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BELLEVUE, WA-The last time direct vacancies in the Eastside office market approached this third quarter’s rate of 5.99% was five years ago, when a small, upward blip in the third quarter of 1996 pushed the rate to 5.80%. But it took only 12 months to lose all that ground the market had gained as vacancies have rocketed more than four full percentage points from a squeaky-tight 1.92% in the third quarter of 2000.

These figures, provided by the local offices of Colliers International, paint a picture of sharp turns — but when subleases are factored into the equations, the lines on analysts’ graphs become even more dramatic.

The Eastside’s office inventory totals just a bit more than 25.9 million sf, with 1.55 million sf of that running as direct vacancies. But, add to that 1.73 million sf of sublets, and the number spikes to 12.66%.

Bellevue’s Central Business District and the Interstate 90 Corridor contain the two, largest chunks of the Eastside’s sublease space. With 563,079 sf and 535,636 sf respectively, the two collectively account for 64.6% of the total. Of that, 97% is class A space.

So far, at least, many landlords have kept the buzzards off the roof by feeding on letters of credit provided by roughed-up high-tech tenants looking to sublease their space. But, as those leases come full term and credit runs out, the scramble for tenants will surely intensify. In Bellevue, 52.1% of its vacancies are sublets; the figure for the I-90 Corridor is 75.2%.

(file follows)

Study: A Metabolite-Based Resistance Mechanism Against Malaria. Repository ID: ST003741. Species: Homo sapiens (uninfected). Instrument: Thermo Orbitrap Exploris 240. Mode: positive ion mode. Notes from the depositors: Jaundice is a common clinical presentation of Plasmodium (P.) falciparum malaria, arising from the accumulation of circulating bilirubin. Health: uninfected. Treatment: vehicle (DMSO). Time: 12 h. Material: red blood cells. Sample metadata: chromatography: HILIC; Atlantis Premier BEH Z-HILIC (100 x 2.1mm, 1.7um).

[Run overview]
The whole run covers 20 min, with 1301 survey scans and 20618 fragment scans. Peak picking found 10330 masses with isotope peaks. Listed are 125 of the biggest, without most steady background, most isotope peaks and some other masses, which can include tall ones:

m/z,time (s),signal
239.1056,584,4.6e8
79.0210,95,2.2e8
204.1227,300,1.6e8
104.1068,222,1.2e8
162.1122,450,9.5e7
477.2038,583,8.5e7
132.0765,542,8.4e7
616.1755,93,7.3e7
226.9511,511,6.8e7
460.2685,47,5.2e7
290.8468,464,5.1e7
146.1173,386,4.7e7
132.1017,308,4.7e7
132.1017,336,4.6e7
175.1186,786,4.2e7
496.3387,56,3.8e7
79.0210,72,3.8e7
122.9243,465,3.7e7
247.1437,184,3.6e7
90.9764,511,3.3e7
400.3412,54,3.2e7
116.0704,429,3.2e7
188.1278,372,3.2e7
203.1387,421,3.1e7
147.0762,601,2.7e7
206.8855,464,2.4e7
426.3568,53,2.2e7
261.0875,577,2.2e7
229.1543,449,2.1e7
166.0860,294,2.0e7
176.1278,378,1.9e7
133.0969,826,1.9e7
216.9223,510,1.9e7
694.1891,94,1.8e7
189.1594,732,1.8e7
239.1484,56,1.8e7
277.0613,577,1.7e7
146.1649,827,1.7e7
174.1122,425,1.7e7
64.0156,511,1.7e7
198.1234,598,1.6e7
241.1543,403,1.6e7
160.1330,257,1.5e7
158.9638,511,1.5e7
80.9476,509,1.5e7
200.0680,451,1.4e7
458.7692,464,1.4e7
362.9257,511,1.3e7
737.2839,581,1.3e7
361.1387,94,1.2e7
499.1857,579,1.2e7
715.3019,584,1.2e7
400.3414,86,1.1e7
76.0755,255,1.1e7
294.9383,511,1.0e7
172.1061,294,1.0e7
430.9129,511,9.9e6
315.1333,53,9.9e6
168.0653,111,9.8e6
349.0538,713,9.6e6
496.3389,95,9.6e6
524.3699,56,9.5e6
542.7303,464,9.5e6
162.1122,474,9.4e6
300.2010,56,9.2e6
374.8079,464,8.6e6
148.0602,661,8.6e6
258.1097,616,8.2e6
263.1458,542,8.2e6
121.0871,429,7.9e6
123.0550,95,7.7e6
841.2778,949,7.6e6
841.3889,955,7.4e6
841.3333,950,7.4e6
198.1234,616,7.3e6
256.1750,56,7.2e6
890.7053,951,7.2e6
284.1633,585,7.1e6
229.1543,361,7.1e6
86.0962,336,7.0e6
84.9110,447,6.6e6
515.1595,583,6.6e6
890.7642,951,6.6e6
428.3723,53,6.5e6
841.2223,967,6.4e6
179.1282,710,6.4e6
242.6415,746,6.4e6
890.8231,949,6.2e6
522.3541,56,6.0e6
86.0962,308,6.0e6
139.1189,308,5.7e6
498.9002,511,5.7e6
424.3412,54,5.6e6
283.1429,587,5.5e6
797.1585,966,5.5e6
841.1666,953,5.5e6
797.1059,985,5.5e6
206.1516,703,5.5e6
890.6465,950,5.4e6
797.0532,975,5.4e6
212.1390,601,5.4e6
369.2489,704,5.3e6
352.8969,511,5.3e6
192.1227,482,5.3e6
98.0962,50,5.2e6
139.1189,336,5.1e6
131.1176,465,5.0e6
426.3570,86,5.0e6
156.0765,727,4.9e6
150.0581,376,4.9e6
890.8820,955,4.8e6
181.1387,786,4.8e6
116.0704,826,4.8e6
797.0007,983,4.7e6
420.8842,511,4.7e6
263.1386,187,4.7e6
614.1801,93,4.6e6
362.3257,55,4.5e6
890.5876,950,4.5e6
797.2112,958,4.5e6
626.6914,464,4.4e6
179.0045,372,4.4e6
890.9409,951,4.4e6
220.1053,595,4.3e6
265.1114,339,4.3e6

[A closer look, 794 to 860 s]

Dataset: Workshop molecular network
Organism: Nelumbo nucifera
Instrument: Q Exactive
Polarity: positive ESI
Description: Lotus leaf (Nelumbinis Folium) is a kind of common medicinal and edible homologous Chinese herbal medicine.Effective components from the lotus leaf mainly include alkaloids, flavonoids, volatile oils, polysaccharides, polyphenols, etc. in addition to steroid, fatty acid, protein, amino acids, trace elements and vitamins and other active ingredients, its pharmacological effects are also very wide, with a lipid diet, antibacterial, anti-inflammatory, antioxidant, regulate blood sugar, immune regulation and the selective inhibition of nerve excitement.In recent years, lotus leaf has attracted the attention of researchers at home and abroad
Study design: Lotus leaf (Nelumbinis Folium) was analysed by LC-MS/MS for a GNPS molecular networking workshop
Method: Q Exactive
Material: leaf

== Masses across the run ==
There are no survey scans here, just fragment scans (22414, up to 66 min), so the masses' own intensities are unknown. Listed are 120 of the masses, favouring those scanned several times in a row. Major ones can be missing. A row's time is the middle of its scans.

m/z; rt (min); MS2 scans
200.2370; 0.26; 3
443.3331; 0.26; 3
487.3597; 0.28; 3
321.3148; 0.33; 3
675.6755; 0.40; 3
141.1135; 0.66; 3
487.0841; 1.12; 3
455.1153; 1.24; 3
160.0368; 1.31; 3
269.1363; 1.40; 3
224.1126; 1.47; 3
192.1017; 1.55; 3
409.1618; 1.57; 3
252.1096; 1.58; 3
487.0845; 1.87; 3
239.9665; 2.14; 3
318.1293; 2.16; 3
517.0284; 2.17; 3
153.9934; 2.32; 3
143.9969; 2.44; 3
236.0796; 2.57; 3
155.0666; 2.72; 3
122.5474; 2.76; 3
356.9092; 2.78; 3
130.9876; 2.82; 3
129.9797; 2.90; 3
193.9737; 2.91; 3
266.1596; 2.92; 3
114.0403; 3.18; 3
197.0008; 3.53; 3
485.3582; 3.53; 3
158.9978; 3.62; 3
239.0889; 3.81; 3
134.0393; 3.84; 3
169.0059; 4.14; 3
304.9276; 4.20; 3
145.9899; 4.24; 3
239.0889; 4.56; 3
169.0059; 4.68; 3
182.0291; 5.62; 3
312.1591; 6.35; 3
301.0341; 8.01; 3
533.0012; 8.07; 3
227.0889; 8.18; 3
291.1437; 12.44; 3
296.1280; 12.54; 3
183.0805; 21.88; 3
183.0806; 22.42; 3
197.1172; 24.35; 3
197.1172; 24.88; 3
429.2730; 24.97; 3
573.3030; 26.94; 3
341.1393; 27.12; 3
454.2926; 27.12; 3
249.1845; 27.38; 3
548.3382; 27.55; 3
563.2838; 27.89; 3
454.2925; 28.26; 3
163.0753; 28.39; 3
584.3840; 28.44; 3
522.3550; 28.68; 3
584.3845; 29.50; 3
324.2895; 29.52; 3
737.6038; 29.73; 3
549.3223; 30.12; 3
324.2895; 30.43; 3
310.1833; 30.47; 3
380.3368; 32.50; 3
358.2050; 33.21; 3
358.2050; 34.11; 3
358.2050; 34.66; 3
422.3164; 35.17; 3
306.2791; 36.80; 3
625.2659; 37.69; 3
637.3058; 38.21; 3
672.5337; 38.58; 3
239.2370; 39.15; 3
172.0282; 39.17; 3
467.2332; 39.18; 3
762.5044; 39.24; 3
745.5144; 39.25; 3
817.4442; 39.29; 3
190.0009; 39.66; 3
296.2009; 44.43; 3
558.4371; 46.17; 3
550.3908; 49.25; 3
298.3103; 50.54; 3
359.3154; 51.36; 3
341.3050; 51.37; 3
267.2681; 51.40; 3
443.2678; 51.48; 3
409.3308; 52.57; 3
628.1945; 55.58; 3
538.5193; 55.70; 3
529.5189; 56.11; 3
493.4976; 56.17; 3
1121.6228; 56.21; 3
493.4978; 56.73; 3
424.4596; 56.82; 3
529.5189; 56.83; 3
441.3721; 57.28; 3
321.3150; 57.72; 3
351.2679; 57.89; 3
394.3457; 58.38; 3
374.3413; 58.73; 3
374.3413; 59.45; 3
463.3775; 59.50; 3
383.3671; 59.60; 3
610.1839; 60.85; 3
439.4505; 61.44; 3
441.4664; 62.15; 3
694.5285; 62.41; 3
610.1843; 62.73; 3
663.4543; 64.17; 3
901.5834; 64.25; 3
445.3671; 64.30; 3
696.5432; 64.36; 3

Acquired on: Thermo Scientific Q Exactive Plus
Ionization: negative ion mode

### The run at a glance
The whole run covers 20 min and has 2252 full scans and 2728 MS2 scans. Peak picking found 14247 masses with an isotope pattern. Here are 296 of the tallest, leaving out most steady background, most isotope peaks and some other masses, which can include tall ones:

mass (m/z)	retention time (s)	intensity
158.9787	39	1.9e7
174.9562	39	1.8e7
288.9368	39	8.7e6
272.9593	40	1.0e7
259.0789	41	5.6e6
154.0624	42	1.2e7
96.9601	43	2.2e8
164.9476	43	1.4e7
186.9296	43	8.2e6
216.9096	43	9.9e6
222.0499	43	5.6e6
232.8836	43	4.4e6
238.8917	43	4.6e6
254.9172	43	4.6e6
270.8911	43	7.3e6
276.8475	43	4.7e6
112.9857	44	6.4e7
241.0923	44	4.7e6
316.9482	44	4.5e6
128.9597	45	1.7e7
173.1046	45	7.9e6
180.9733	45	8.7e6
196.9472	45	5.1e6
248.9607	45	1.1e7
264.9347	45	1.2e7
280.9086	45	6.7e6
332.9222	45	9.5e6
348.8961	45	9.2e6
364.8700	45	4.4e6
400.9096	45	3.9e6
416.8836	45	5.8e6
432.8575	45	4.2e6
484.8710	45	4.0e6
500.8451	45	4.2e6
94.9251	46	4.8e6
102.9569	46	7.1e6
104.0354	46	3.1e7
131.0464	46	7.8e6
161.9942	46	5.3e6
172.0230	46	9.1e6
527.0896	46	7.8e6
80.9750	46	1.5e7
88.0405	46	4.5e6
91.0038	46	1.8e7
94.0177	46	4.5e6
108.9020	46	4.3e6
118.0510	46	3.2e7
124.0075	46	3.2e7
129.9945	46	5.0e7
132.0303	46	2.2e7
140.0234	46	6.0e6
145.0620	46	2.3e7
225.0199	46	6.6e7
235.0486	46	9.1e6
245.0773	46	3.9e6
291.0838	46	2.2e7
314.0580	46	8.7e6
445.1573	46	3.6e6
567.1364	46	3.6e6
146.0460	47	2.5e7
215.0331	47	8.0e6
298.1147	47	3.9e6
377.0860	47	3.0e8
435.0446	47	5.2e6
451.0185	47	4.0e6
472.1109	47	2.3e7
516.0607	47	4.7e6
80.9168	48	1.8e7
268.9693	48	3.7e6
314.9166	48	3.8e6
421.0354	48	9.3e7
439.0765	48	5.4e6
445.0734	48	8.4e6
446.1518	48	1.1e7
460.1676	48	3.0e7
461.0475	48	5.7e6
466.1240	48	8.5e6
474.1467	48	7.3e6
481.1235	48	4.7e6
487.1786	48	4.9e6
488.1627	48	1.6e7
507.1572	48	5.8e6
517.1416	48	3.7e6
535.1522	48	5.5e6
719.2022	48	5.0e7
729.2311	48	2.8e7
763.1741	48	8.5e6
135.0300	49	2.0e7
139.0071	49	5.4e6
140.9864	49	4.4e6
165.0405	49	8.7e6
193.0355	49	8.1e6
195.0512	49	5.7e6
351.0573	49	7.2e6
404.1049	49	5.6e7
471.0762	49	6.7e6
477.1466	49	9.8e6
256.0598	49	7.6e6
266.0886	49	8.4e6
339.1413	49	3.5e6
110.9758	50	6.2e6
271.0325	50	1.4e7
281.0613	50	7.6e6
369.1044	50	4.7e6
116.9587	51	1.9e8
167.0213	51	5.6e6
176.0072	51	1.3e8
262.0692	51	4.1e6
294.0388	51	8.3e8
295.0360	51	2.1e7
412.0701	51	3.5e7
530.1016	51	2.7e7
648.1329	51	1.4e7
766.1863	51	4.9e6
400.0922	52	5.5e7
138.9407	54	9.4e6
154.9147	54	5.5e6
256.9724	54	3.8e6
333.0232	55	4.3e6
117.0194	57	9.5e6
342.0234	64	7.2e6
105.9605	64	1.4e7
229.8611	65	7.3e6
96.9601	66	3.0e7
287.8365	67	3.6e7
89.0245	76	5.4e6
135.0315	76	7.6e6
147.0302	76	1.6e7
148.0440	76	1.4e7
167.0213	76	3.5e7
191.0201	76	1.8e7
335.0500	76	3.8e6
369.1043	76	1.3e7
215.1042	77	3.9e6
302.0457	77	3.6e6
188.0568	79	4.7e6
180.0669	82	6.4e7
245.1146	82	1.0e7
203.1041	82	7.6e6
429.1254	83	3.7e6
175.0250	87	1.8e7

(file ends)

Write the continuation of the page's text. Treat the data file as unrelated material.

Chris Reed, a broker with Colliers’ Bellevue office, says the 270,000-sf Onyx lease in the 112th and 12th building is the first major example of sublease space jumping to the direct category. “Onyx has worked out an arrangement (with the landlord), so now that space is direct,” Reed says.

But Bellevue isn’t dead; it’s just moving very slowly.

“There are tenant deals going on,” says Reed, adding, “Some of that comes from tenants moving out of one space and into another.” But he makes a point of noting that not all deals are the result of companies simply trading places. Reed mentions Microsoft’s recent purchase of Spacelabs’ facilities in Overlake. And, while the medical manufacturer is known to be hunting for smaller digs, the change is spurred in part by Microsoft’s growth.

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